A recent study by Phonak examined the relationship between listening effort and listening-related fatigue. Study findings suggest that wearing hearing aids throughout the day can reduce fatigue levels and increase reaction times.
Our well-being is directly related to our ability to engage fully in our daily activities. This includes communicating readily and easily and having enough energy to sustain all activities throughout the day.
One person’s perception of fatigue can be different from another due to it being a multi-dimensional construct. Although difficult to measure and define, studies have developed indirect measures of listening effort and fatigue to understand the impact of hearing loss on fatigue and the impact of amplification of reducing fatigue.
This includes subjective measures such as self-report and objective measures such as reaction time, performance on dual-task paradigms, EEG (electroencephalography measures), cortisol measures, and pupillometry.
Unsurprisingly, previous research has found that, when unaided,hearing loss leads to greater mental exertion and fatigue compared to those who are aided. While previous studies have shown the beneficial impact of hearing aids on listening fatigue, the test paradigms do not accurately reflect the everyday listening situations of those with hearing loss experience.
Phonak’s research team sought to examine the relationship between listening effort and listening-related fatigue further with paradigms more reflective of everyday life.
So how did they do this?
Briefly, 20 participants with hearing loss took part in a Time-Compressed-Acoustic-Day (TCAD) that consisted of five different acoustical scenarios were combined with four different listening test paradigms.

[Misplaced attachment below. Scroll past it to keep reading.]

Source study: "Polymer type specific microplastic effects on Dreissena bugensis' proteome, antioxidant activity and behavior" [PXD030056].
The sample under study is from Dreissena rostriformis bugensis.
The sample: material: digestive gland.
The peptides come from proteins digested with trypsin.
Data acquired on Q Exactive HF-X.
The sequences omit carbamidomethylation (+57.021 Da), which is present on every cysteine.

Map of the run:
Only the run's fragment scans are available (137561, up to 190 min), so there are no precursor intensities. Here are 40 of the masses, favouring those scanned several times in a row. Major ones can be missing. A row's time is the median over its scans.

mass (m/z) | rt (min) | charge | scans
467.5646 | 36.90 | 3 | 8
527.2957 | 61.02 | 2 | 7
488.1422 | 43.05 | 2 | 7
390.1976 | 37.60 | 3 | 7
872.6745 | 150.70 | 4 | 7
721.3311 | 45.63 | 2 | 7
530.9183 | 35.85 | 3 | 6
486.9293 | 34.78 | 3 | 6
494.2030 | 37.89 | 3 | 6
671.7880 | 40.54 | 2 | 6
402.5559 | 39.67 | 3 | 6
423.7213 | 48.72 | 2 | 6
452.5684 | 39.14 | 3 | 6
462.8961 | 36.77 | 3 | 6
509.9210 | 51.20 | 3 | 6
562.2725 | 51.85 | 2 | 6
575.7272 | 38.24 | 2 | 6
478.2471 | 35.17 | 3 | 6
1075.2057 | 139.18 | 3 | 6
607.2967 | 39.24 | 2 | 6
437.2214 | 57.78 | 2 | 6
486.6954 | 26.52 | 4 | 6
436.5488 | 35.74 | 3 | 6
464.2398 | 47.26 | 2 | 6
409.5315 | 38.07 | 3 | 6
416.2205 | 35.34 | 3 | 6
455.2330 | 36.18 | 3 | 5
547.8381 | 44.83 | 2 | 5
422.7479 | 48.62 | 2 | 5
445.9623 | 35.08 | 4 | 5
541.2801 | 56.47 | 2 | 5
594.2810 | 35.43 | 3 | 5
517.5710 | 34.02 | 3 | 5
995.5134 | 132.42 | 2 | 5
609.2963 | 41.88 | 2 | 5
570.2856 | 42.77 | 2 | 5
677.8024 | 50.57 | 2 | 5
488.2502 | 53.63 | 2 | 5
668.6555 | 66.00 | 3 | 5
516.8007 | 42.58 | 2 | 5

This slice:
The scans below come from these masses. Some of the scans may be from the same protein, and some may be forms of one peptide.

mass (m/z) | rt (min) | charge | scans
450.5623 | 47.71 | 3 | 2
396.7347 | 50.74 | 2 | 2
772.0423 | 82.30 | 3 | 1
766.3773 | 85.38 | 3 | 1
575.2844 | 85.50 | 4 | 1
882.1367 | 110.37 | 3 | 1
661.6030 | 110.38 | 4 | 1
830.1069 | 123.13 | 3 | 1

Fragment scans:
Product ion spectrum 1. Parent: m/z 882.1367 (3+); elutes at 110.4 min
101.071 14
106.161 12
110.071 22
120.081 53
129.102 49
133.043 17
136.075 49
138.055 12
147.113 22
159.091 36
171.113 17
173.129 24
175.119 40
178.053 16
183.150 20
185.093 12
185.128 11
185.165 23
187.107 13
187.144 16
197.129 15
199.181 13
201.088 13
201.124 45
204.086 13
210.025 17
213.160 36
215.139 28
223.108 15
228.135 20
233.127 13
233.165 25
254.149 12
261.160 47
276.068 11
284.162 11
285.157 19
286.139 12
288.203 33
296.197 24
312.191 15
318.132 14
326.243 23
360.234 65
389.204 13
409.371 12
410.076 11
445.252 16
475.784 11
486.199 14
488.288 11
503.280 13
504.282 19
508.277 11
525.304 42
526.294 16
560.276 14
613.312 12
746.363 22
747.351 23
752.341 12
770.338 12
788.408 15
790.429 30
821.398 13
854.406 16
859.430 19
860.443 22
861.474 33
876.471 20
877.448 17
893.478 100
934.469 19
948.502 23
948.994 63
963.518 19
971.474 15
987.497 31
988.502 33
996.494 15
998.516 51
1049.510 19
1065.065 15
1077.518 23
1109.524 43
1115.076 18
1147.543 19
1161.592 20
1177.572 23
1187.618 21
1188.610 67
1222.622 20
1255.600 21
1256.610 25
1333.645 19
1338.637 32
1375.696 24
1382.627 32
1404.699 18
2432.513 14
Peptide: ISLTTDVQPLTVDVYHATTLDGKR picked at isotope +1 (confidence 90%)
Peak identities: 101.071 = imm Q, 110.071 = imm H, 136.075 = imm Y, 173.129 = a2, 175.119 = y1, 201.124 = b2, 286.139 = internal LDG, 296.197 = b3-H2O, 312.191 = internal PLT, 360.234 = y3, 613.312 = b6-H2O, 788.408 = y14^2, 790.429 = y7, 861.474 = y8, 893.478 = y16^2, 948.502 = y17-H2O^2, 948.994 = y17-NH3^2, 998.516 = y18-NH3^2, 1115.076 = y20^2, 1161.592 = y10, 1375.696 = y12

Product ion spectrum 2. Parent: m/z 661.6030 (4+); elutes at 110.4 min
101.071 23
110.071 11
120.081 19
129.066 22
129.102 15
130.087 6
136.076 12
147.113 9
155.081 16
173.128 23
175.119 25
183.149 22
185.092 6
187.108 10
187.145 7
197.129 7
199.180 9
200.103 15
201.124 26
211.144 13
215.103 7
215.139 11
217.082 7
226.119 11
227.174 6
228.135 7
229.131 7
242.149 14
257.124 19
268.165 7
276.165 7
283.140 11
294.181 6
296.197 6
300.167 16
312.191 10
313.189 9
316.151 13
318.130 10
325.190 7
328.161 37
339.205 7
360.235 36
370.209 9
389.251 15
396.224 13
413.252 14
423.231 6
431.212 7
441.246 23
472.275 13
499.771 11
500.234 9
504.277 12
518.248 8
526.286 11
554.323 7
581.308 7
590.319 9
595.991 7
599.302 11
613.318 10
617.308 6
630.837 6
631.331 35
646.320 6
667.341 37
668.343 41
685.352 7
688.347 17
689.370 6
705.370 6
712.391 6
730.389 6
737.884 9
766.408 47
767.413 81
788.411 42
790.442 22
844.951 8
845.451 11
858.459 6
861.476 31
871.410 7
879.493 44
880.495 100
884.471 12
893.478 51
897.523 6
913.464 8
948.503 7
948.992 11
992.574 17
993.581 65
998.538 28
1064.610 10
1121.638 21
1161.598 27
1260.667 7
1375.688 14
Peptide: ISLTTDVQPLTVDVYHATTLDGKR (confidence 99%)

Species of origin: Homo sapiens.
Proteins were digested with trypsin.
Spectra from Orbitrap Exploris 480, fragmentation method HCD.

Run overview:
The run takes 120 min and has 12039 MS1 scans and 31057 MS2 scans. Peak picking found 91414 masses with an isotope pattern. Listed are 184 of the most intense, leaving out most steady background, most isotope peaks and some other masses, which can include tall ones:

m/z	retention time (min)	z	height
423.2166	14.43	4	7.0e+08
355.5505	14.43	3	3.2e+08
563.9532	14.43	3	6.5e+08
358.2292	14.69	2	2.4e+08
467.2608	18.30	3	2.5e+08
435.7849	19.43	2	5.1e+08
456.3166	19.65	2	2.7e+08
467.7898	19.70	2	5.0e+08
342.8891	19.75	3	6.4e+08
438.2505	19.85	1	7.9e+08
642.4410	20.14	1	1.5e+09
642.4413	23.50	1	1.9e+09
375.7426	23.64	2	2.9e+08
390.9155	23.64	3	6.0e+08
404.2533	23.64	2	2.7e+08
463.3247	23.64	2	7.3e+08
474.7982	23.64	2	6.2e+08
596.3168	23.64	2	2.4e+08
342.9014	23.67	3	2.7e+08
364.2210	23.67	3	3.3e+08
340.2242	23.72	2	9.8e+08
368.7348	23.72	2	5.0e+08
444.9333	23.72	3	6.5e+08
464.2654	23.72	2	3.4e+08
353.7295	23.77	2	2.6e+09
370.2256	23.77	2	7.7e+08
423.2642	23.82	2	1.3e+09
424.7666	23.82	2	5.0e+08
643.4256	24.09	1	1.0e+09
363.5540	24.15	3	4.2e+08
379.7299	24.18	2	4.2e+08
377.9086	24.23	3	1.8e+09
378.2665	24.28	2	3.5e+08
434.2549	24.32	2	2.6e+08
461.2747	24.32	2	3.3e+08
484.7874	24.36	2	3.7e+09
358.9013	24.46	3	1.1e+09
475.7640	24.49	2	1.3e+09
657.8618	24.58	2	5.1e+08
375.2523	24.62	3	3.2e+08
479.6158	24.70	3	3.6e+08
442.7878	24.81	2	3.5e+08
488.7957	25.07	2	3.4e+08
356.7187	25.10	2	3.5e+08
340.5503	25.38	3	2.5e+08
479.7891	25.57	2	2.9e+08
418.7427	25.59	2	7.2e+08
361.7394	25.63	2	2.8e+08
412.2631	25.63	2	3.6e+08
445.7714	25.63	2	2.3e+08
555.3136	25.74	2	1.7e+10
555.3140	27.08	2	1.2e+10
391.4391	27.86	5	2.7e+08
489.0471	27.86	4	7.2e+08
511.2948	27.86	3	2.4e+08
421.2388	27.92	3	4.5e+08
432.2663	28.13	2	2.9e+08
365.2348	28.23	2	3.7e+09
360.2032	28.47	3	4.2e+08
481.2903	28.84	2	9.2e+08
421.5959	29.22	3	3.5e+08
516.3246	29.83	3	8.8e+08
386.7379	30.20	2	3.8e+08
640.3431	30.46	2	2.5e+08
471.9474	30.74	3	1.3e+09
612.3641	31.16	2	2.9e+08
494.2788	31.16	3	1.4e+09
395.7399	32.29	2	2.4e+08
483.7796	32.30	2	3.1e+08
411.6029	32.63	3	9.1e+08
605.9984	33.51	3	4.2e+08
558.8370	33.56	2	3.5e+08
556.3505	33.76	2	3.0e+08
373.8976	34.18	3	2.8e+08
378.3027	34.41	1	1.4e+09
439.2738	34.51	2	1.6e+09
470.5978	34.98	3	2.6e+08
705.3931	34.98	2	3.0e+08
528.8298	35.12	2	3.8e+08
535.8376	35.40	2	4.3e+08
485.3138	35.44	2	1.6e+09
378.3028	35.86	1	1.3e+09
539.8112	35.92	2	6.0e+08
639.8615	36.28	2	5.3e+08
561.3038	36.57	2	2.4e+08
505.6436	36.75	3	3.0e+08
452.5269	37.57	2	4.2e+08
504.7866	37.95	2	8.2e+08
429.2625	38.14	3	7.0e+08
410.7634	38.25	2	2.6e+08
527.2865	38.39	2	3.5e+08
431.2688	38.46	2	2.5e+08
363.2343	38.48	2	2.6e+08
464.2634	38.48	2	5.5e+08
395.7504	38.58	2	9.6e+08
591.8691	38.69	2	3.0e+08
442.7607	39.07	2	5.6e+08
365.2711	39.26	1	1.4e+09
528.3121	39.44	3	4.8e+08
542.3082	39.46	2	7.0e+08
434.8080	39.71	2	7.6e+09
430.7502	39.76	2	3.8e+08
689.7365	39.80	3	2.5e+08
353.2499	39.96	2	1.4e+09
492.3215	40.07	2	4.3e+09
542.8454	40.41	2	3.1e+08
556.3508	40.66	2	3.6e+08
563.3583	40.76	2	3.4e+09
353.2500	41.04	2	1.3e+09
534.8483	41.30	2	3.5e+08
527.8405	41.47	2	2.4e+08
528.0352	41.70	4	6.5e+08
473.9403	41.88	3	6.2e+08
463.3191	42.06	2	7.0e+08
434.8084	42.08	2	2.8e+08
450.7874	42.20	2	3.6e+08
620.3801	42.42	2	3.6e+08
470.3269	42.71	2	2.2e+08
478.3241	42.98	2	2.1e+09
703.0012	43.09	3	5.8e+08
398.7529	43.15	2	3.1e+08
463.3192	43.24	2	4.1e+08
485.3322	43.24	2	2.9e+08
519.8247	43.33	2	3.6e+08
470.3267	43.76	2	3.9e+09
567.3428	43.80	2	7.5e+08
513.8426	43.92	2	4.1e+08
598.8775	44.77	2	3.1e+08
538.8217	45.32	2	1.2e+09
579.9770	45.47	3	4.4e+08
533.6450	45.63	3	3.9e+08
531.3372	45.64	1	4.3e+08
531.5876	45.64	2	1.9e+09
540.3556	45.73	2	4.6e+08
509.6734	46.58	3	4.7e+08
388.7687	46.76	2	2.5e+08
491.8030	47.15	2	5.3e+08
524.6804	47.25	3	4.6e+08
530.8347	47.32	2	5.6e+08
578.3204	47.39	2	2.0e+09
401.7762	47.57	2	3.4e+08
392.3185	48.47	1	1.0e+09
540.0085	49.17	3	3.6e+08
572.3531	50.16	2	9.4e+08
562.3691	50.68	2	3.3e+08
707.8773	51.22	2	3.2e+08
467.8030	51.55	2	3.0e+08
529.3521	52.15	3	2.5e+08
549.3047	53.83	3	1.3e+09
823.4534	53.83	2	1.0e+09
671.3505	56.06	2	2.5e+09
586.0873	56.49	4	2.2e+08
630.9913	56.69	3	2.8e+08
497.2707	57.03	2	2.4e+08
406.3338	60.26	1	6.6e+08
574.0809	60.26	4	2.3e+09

Participants experienced the TCAD twice – with and without amplification. During the TCAD the participants were required to undertake subjective and objective measures of listening effort(measured through concentration) and listening-related fatigue.
Various measures were taken on multiple stages of the ‘day’ and following different listening tasks. A TV connector was also used incertain test environments to determine the benefit of tools that support listening in the far field.
What did they find?
Naturally, concentration and fatigue increased in both groups (aided and unaided) throughout the day. However, concentration and fatigue ratings were significantly lower in the aided conditions by the end of the day. Further, reaction time was considerably faster and more accurate when hearing aids and a TV connector were being used to stream signals from a TV versus the unaided condition.
Plus, subjects who were unaided also had greater levels of fatigue. Meeting far-field needs through solutions such as Roger™ to reduce listening fatigue is well documented in the literature, particularly for children. And it would follow that this also supports adults in the same way (i.e. improving SNR in challenging listening environments).
Thus, it is no surprise that using additional technology to support listening helps in reducing fatigue related to hearing loss.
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